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Blends key to South African identity

The proliferation of blended expressions from South Africa has been hailed as a sign of winemakers’ confidence and quest to carve a distinct image for the country.

“Out of Africa always something new” read the t-shirts of producers who took part in this Cape Wine seminar on the country’s blends

Boosted by the recent rise in new varieties at their disposal, a new generation of producers is revisiting South Africa’s history of blended wines and creating fresh interpretations, both in terms of region and grape combinations.

Chris Alheit of Alheit Vineyards was inspired to create a Cabernet Sauvignon/Cinsault blend after tasting a 1961 Zonnebloem Cabernet Sauvignon thought to contain a considerable, albeit undeclared, proportion of Cinsault.

“If I can sum it up in one word, it’s ‘identity’”, he said of the desire to create this style of wine. “We’ve grown up to the point where we’re not looking anywhere else in the world now for permission.”

Adam Mason, winemaker at Marvelous Wines, echoed this drive to draw afresh on South Africa’s 350-year winemaking history. “A generation of winemakers has come through the ranks now who are being allowed to play and being allowed to access the cultural treasures of the ‘50s and ‘60s,” he remarked. “They’re able to celebrate these wines in a way that would have seemed arrogant before.”

Showing his own modern interpretation of this heritage, Mason blends across both grapes and regions to combine Chenin Blanc, Clairette Blanche, Semillon, Viognier, Muscat d’Alexandria and Muscat de Frontignan from Helderberg, Piekenierskloof and the Polkadraai sub-region of Stellenbosch to create his Marvelous Yellow expression.

Marelise Jansen van Rensburg, who worked for eight years at Bot River producer Beaumont Wines before branching out on her own in 2013 with Momento Wines, tracked the relatively recent rise of this confident outlook.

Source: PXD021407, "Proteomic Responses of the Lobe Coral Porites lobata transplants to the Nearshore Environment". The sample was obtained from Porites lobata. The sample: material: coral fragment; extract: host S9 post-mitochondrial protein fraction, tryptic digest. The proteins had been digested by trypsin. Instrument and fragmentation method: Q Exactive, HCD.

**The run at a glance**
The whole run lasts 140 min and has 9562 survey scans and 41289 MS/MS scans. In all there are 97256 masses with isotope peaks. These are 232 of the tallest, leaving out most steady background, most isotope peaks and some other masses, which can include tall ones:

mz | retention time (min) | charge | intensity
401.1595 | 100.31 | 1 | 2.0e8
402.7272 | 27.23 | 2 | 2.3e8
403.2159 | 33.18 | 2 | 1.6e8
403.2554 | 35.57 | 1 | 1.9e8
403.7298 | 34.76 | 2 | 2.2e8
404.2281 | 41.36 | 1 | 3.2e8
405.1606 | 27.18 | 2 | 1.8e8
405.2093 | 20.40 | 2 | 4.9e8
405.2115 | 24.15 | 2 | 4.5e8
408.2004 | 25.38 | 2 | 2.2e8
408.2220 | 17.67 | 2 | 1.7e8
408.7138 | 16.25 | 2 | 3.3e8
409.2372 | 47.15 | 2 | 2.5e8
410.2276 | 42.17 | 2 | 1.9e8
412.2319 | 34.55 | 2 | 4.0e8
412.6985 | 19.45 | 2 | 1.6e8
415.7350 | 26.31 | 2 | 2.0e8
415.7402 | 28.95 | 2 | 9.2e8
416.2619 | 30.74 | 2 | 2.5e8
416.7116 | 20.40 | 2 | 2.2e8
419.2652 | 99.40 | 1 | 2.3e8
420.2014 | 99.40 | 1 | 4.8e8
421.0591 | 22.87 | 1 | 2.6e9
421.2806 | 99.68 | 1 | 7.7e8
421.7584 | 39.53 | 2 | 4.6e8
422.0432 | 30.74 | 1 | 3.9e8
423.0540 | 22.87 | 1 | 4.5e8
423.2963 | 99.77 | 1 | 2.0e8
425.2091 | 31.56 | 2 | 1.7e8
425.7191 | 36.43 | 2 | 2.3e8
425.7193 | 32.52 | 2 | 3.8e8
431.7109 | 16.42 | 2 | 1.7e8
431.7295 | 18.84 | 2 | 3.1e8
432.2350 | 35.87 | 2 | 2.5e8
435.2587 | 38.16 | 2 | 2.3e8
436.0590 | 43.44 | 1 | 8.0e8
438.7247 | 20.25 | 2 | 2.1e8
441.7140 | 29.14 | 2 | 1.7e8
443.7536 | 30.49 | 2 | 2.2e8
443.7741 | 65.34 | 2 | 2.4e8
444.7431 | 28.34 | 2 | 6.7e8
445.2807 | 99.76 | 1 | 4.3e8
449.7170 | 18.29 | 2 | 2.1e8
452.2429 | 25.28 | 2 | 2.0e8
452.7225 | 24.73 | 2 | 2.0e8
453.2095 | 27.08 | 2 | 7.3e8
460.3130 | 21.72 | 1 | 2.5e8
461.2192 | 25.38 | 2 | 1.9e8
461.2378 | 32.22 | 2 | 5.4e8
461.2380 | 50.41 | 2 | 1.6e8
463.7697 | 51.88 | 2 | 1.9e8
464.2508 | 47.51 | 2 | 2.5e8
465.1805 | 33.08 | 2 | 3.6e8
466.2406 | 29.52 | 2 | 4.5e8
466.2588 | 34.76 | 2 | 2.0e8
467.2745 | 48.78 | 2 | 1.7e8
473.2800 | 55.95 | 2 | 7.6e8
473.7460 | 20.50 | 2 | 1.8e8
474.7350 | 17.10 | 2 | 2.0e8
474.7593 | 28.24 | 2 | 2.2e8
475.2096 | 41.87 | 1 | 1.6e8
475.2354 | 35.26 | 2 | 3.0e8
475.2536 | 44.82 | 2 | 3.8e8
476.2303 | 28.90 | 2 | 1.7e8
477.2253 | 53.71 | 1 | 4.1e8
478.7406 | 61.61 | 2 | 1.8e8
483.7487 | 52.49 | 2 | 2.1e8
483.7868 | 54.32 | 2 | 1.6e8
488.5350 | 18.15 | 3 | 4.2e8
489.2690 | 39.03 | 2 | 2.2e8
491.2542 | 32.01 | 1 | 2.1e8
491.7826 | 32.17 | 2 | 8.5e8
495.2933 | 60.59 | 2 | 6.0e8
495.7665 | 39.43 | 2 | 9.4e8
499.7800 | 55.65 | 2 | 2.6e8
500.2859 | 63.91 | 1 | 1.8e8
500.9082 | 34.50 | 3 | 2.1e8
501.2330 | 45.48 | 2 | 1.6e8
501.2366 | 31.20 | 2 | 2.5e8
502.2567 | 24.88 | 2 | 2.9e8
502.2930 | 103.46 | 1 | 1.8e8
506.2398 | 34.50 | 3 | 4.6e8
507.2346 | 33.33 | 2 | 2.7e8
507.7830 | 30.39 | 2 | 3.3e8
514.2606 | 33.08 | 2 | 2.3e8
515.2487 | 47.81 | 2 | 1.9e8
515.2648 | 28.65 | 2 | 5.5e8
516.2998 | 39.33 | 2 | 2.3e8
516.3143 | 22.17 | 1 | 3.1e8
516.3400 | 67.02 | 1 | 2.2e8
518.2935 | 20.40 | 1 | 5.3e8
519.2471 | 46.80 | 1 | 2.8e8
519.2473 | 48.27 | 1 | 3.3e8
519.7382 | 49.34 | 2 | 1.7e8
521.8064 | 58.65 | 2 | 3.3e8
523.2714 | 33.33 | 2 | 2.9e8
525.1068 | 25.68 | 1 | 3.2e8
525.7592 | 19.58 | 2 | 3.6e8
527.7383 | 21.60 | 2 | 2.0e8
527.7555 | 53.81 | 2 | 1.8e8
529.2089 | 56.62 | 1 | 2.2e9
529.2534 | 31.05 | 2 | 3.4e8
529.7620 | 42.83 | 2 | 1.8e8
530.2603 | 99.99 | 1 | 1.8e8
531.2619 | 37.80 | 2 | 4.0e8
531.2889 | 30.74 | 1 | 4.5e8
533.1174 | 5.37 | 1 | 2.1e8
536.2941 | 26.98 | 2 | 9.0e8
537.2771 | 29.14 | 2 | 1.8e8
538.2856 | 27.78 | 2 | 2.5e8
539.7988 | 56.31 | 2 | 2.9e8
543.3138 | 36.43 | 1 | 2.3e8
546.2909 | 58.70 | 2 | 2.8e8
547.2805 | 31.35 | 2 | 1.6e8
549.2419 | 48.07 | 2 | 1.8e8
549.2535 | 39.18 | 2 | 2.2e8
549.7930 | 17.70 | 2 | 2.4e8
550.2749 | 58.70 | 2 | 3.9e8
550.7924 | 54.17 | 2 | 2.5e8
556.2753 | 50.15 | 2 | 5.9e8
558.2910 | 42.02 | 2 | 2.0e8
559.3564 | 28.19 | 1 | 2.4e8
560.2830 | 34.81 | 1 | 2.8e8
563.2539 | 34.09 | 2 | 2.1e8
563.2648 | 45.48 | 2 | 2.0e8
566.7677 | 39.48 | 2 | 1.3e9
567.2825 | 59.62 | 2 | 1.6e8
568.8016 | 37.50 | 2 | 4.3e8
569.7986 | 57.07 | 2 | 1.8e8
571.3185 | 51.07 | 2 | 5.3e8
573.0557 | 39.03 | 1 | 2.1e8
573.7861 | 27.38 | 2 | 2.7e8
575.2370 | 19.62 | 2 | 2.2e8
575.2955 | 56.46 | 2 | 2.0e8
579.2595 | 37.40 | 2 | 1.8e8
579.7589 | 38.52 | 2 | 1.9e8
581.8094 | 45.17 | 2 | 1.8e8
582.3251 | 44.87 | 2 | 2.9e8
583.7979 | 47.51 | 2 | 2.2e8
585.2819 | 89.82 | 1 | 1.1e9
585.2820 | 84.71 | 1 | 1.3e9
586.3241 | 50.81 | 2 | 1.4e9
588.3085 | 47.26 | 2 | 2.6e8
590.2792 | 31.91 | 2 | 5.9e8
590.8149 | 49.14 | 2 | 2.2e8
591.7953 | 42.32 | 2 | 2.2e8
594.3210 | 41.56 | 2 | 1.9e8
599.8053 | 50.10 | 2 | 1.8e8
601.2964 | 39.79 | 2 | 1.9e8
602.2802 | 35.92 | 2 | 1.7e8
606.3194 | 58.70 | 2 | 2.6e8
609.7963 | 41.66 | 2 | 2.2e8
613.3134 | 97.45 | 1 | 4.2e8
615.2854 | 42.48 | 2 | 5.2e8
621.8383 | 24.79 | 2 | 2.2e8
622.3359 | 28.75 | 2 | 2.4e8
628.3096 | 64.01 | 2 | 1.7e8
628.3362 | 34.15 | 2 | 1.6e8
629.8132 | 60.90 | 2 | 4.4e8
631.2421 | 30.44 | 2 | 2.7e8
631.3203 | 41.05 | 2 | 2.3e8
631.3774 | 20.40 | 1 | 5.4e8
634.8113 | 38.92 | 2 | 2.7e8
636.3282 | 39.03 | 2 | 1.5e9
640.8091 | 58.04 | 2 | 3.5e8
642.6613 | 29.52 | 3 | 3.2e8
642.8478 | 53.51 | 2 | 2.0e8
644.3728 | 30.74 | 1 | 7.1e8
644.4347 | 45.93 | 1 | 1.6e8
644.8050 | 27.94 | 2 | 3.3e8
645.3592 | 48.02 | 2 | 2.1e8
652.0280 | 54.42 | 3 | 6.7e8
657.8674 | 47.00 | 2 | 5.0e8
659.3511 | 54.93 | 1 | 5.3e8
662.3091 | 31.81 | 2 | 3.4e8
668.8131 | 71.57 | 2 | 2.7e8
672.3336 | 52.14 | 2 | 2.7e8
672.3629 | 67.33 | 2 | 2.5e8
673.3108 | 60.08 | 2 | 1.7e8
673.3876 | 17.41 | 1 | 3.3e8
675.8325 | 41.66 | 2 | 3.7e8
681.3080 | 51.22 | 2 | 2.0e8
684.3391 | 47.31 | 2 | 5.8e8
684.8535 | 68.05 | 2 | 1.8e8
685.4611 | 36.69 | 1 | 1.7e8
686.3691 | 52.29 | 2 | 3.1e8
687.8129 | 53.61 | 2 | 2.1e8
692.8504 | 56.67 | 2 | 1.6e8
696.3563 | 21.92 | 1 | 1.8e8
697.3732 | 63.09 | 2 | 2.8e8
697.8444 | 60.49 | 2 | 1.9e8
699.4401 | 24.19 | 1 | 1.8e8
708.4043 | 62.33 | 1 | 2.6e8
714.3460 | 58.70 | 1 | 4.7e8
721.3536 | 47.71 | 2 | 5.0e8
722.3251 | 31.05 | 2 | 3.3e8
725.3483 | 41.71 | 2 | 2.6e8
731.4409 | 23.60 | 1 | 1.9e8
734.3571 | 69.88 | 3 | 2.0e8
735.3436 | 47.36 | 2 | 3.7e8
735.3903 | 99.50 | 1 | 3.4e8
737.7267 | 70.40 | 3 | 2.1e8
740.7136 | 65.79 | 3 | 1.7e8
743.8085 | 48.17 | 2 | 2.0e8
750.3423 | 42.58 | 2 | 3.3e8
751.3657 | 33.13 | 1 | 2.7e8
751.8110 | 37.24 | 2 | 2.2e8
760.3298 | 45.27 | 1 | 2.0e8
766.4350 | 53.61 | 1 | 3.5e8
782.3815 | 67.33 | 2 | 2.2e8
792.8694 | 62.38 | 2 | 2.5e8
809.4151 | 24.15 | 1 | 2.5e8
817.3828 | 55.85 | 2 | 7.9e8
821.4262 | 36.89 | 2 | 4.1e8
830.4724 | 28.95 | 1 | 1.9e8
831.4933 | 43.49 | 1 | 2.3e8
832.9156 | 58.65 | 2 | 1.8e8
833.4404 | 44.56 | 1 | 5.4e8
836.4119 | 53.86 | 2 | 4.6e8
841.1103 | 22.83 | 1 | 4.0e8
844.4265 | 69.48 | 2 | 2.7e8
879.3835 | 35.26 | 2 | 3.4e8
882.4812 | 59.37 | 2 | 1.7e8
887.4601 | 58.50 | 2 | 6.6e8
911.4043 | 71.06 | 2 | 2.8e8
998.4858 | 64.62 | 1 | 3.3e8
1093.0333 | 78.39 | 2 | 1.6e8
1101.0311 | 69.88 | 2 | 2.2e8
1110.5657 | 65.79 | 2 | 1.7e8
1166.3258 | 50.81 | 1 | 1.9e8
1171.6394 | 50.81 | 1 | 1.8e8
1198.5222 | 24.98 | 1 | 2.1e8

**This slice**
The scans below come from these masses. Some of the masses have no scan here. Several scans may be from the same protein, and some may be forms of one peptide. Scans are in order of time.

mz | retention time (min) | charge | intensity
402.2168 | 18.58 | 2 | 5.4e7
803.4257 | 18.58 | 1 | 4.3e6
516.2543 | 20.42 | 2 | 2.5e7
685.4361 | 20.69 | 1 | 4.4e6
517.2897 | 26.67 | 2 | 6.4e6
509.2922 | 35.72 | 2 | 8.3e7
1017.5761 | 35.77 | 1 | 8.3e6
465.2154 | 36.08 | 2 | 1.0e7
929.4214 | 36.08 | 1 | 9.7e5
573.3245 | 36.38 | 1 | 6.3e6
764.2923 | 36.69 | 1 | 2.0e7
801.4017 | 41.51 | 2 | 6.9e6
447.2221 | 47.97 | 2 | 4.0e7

“It was only in late 2007/’08 and ‘09 that people really started to punch in,” she remarked. “That’s when I was learning about wine so I really caught onto that.” Showing her own Chenin/Verdelho blend, she commented: “A Chenin-based blend to me is much more interesting than just a straight Chenin.”

Among the more established producers, Kanonkop winemaker Abrie Beeslaar pointed to blends’ ability to fit changing consumer demand. “Nowadays a lot of wine has moved back to accessability,” he observed.

In line with this shift, he pointed to the brand’s longstanding Kadette expression, first made in 1985 and a blend of Pinotage, Cabernet Sauvignon, Merlot and Cabernet Franc, which retails in the UK for around £12.

“Pinotage really softens up a blend,” Beeslaar said of this South African twist on the classic Bordeaux combination. “It really gives earlier accessibility to a Cabernet blend and makes the wine approachable earlier.”

Another strong, longstanding advocate for his country’s blends is Bruce Jack, head winemaker for Accolade Wines in South Africa, who has spent the last 10 years developing this angle through co-fermentation of different varieties such as Shiraz and Malbec.

“Blending is the thing that’s most exciting thing in the wine industry after trying to pay back bank loans,” he joked.

Jack suggested that the nature of South Africa’s terroir lends an element of blending even when just a single grape variety is used. “Because of our diversified soil and diversified climate, every pocket of vineyard is different,” he remarked. “Diversity is our Achilles heel, but if you can embrace that then you actually start to make wines of great complexity.”

On this basis, Jack identified blends as just one tool in the country’s wider mission to express its individual identity. “The thing we’ve really got to do in South Africa and communicate to the world is that when it comes to the integrity of the wine we make, it’s actually about our own farm and our own climate,” he concluded. “The varieties and techniques are just incidental to expressing that.”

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